Scientific trips – Gold, silver and crystal: the Roman mines in Spain

2000 years ago, Hispania was the El Dorado of the Roman Empire, and the mines of gold, silver and other metals were the engine of its power.

Imagine some indigenous people who do math with some bright yellow nuggets they find in rivers. Then armed foreigners come from far away, who enslave the indigenous people and make them work in the mines, extracting the gold and silver that they will take back to their country.

What happens is that, this time, history is not located in Africa, nor in Latin America, but in what are now Spain and Portugal, the territories that the Roman Empire had under its yoke for the extraction of gold, silver, iron. , lead. and other metals. Although garimpeiros also worked in these mines, slave labor was the engine of the industry at the time.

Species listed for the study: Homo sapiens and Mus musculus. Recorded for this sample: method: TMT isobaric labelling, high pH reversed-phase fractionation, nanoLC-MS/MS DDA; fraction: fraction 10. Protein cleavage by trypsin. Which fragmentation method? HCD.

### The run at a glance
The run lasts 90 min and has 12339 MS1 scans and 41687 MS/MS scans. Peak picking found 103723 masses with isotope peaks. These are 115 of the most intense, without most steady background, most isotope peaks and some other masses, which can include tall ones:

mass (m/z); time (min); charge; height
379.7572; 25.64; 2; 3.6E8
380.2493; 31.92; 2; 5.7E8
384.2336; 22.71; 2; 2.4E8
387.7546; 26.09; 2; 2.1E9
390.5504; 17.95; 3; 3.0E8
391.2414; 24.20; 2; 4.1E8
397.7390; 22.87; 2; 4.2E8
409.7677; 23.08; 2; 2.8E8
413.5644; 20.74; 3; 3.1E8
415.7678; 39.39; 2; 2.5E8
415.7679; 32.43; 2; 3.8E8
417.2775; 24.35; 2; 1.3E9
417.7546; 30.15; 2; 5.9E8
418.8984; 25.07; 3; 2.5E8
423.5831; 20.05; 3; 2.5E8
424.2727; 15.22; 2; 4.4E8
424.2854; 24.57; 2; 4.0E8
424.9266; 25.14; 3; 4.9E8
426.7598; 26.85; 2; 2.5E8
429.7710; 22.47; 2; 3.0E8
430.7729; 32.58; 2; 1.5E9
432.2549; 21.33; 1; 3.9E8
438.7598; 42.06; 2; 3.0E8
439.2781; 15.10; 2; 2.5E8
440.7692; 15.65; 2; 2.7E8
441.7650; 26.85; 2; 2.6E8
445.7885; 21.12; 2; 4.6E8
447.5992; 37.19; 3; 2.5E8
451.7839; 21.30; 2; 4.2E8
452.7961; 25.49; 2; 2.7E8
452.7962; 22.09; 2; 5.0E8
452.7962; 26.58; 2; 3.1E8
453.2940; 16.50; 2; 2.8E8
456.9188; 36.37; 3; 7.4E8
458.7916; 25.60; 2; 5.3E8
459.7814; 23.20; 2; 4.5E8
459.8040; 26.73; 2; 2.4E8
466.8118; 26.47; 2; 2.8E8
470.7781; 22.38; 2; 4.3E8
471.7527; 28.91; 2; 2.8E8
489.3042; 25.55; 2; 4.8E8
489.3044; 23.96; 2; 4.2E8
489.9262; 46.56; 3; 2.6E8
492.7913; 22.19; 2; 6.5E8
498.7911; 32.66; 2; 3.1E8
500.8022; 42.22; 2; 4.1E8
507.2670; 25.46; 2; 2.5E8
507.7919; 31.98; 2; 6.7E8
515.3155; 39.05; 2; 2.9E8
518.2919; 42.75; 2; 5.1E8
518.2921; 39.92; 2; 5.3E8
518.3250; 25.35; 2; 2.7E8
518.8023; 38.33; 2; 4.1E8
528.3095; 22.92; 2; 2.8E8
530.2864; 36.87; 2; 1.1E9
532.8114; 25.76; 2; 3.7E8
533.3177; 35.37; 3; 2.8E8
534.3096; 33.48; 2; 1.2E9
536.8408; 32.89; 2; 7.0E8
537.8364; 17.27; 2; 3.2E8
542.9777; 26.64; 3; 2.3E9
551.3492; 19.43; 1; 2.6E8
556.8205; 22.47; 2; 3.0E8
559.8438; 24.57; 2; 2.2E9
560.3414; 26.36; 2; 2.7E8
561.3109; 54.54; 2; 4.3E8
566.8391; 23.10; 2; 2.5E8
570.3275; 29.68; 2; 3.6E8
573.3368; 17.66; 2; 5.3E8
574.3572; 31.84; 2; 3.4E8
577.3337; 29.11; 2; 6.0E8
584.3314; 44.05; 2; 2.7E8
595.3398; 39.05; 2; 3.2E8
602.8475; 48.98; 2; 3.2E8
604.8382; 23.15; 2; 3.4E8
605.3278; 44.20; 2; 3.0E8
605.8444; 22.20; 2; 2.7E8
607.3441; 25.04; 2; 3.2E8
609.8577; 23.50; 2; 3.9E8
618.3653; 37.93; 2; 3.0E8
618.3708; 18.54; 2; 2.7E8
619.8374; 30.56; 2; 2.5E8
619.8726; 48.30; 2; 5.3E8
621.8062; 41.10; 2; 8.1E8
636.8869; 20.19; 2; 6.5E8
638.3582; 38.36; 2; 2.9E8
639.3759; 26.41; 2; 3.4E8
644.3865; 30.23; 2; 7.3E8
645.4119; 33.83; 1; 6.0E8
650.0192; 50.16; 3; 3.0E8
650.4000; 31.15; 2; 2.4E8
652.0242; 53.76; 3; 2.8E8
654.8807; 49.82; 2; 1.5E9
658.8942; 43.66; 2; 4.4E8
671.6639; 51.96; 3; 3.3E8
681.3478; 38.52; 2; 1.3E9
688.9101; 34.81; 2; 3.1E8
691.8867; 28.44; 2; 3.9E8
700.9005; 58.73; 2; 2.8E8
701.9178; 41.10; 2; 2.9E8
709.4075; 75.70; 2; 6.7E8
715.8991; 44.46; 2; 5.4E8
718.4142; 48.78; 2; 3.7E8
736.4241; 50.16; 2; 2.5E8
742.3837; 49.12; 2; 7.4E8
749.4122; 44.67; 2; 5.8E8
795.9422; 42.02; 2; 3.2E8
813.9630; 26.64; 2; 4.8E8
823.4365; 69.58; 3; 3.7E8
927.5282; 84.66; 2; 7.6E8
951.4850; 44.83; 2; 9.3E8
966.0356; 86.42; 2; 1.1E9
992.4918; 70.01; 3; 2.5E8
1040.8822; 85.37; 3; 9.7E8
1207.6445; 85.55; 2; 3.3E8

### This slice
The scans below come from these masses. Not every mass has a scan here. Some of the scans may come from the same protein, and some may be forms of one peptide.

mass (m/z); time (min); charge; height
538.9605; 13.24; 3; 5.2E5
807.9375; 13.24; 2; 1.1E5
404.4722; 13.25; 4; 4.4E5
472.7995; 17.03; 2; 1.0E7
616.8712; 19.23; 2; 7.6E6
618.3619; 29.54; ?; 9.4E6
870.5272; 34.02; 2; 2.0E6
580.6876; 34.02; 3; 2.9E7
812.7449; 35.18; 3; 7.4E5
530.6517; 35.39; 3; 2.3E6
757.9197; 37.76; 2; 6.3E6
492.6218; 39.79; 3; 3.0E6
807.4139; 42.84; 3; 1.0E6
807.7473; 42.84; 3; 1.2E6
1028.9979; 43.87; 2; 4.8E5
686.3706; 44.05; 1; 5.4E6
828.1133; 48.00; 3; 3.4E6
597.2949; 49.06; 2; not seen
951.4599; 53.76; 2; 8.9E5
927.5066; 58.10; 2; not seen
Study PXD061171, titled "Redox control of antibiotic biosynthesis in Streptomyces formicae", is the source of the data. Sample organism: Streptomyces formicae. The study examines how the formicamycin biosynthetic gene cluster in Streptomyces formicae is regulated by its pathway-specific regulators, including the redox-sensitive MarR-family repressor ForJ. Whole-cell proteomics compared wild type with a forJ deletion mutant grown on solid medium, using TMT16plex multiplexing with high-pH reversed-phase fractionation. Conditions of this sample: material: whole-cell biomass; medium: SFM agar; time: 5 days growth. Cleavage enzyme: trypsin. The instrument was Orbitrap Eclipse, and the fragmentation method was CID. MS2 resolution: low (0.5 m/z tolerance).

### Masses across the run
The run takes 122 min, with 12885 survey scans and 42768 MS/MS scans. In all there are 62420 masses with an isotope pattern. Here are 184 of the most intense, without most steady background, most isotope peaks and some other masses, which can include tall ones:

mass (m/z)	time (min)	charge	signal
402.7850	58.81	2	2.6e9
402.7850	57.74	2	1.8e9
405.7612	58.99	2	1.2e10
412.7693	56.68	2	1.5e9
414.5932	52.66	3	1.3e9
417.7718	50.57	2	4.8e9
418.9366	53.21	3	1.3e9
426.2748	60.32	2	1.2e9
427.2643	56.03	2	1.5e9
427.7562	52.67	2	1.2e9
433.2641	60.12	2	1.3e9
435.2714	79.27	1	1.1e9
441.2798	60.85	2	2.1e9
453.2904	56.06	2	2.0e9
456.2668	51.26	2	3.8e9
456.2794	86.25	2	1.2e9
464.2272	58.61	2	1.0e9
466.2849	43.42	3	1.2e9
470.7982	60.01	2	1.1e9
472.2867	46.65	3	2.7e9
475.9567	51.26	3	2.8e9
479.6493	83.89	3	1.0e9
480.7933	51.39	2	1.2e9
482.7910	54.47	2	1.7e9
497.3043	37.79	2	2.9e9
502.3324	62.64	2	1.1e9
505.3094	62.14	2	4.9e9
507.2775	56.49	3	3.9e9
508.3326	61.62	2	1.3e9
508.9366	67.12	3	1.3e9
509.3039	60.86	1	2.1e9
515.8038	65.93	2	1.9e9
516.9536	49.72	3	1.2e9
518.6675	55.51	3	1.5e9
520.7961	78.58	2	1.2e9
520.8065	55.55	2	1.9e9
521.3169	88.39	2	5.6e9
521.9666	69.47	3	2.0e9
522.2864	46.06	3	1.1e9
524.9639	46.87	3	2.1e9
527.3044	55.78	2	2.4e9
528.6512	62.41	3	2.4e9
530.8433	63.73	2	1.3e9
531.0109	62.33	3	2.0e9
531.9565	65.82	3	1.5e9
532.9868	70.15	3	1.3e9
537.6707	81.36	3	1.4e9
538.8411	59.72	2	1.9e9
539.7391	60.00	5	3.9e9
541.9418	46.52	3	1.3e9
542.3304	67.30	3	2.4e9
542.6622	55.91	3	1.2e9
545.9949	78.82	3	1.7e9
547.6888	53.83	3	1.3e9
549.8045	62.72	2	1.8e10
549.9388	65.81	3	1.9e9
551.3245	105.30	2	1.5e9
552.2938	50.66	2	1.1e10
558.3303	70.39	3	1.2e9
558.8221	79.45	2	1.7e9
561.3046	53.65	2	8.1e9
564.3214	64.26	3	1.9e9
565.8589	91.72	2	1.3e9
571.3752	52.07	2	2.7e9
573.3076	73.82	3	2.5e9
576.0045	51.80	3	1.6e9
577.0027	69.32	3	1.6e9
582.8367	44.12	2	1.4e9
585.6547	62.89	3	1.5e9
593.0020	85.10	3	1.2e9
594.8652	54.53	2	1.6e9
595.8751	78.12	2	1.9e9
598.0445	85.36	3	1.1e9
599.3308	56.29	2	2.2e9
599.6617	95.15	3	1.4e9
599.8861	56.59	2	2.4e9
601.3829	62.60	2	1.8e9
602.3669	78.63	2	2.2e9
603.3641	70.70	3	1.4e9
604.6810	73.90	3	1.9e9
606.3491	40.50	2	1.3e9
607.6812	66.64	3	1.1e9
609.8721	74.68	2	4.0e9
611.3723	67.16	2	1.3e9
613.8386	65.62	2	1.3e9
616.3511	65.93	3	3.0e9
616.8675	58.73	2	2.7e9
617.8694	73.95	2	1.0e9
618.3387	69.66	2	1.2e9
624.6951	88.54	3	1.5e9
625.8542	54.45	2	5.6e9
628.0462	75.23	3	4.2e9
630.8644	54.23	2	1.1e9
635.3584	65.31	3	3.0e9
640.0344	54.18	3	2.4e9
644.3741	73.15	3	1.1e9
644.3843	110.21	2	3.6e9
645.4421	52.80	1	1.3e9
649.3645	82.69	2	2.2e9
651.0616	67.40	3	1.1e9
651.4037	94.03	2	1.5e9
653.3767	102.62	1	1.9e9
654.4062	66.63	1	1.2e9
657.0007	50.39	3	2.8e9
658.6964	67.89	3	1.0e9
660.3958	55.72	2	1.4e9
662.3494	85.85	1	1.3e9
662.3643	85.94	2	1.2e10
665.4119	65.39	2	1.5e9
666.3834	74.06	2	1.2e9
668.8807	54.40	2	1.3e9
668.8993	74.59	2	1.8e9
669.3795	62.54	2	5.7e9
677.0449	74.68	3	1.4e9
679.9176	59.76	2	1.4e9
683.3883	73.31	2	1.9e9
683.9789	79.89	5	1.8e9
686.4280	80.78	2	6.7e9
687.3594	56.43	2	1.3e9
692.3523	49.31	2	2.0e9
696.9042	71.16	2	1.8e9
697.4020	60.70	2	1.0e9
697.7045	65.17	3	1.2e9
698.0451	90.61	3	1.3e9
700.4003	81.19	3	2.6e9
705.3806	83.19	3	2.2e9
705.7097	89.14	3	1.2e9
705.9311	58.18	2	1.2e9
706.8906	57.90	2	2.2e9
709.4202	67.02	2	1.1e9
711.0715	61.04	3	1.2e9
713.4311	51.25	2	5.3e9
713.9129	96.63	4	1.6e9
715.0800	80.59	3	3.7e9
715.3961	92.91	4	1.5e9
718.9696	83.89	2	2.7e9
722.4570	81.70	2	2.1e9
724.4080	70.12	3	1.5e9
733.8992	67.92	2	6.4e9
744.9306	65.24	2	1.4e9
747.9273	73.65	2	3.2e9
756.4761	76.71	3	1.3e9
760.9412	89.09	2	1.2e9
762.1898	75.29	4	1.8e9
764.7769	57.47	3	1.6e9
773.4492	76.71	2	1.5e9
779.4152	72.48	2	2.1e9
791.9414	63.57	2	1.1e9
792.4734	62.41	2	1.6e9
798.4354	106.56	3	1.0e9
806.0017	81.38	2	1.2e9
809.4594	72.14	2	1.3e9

Loading ingots, Mosaic at the Bardo Museum, Tunisia

Roman mining had nothing to envy to the modern in destructive and polluting capacity. Currently, under the Greenland ice, three kilometers deep, air bubbles contaminated with lead fumes from mining have been found in Roman Hispania.

The advance of Roman mines meant cutting down many forests to obtain wood to support mine galleries or as fuel for smelting and forging. This increased erosion and led to desertification in these areas.

Metals such as gold are sometimes found in the form of nuggets carried by rivers, but if you follow the river towards the mountain it is normal to find a vein. The Romans tore down entire mountains in search of these junctions, and the devastation produced continues to this day in landscapes like Las Médulas. Here, with the gold depleted, nature once again conquered the broken rocks, giving rise to a visual spectacle of orange stone and vegetation.

These are the Roman mines you can’t miss in Spain:

Las Medulas, Leon, Spain

The gold rush existed in northern Spain long before the Wild West. Las Médulas is a depot located near the city of Ponferrada, in the region of El Bierzo. Here was the largest open pit gold mine in the entire Roman Empire. The Cultural Landscape of Las Médulas is classified by UNESCO as a World Heritage Site, but what we really see is a mountain destroyed by the frantic search for yellow metal.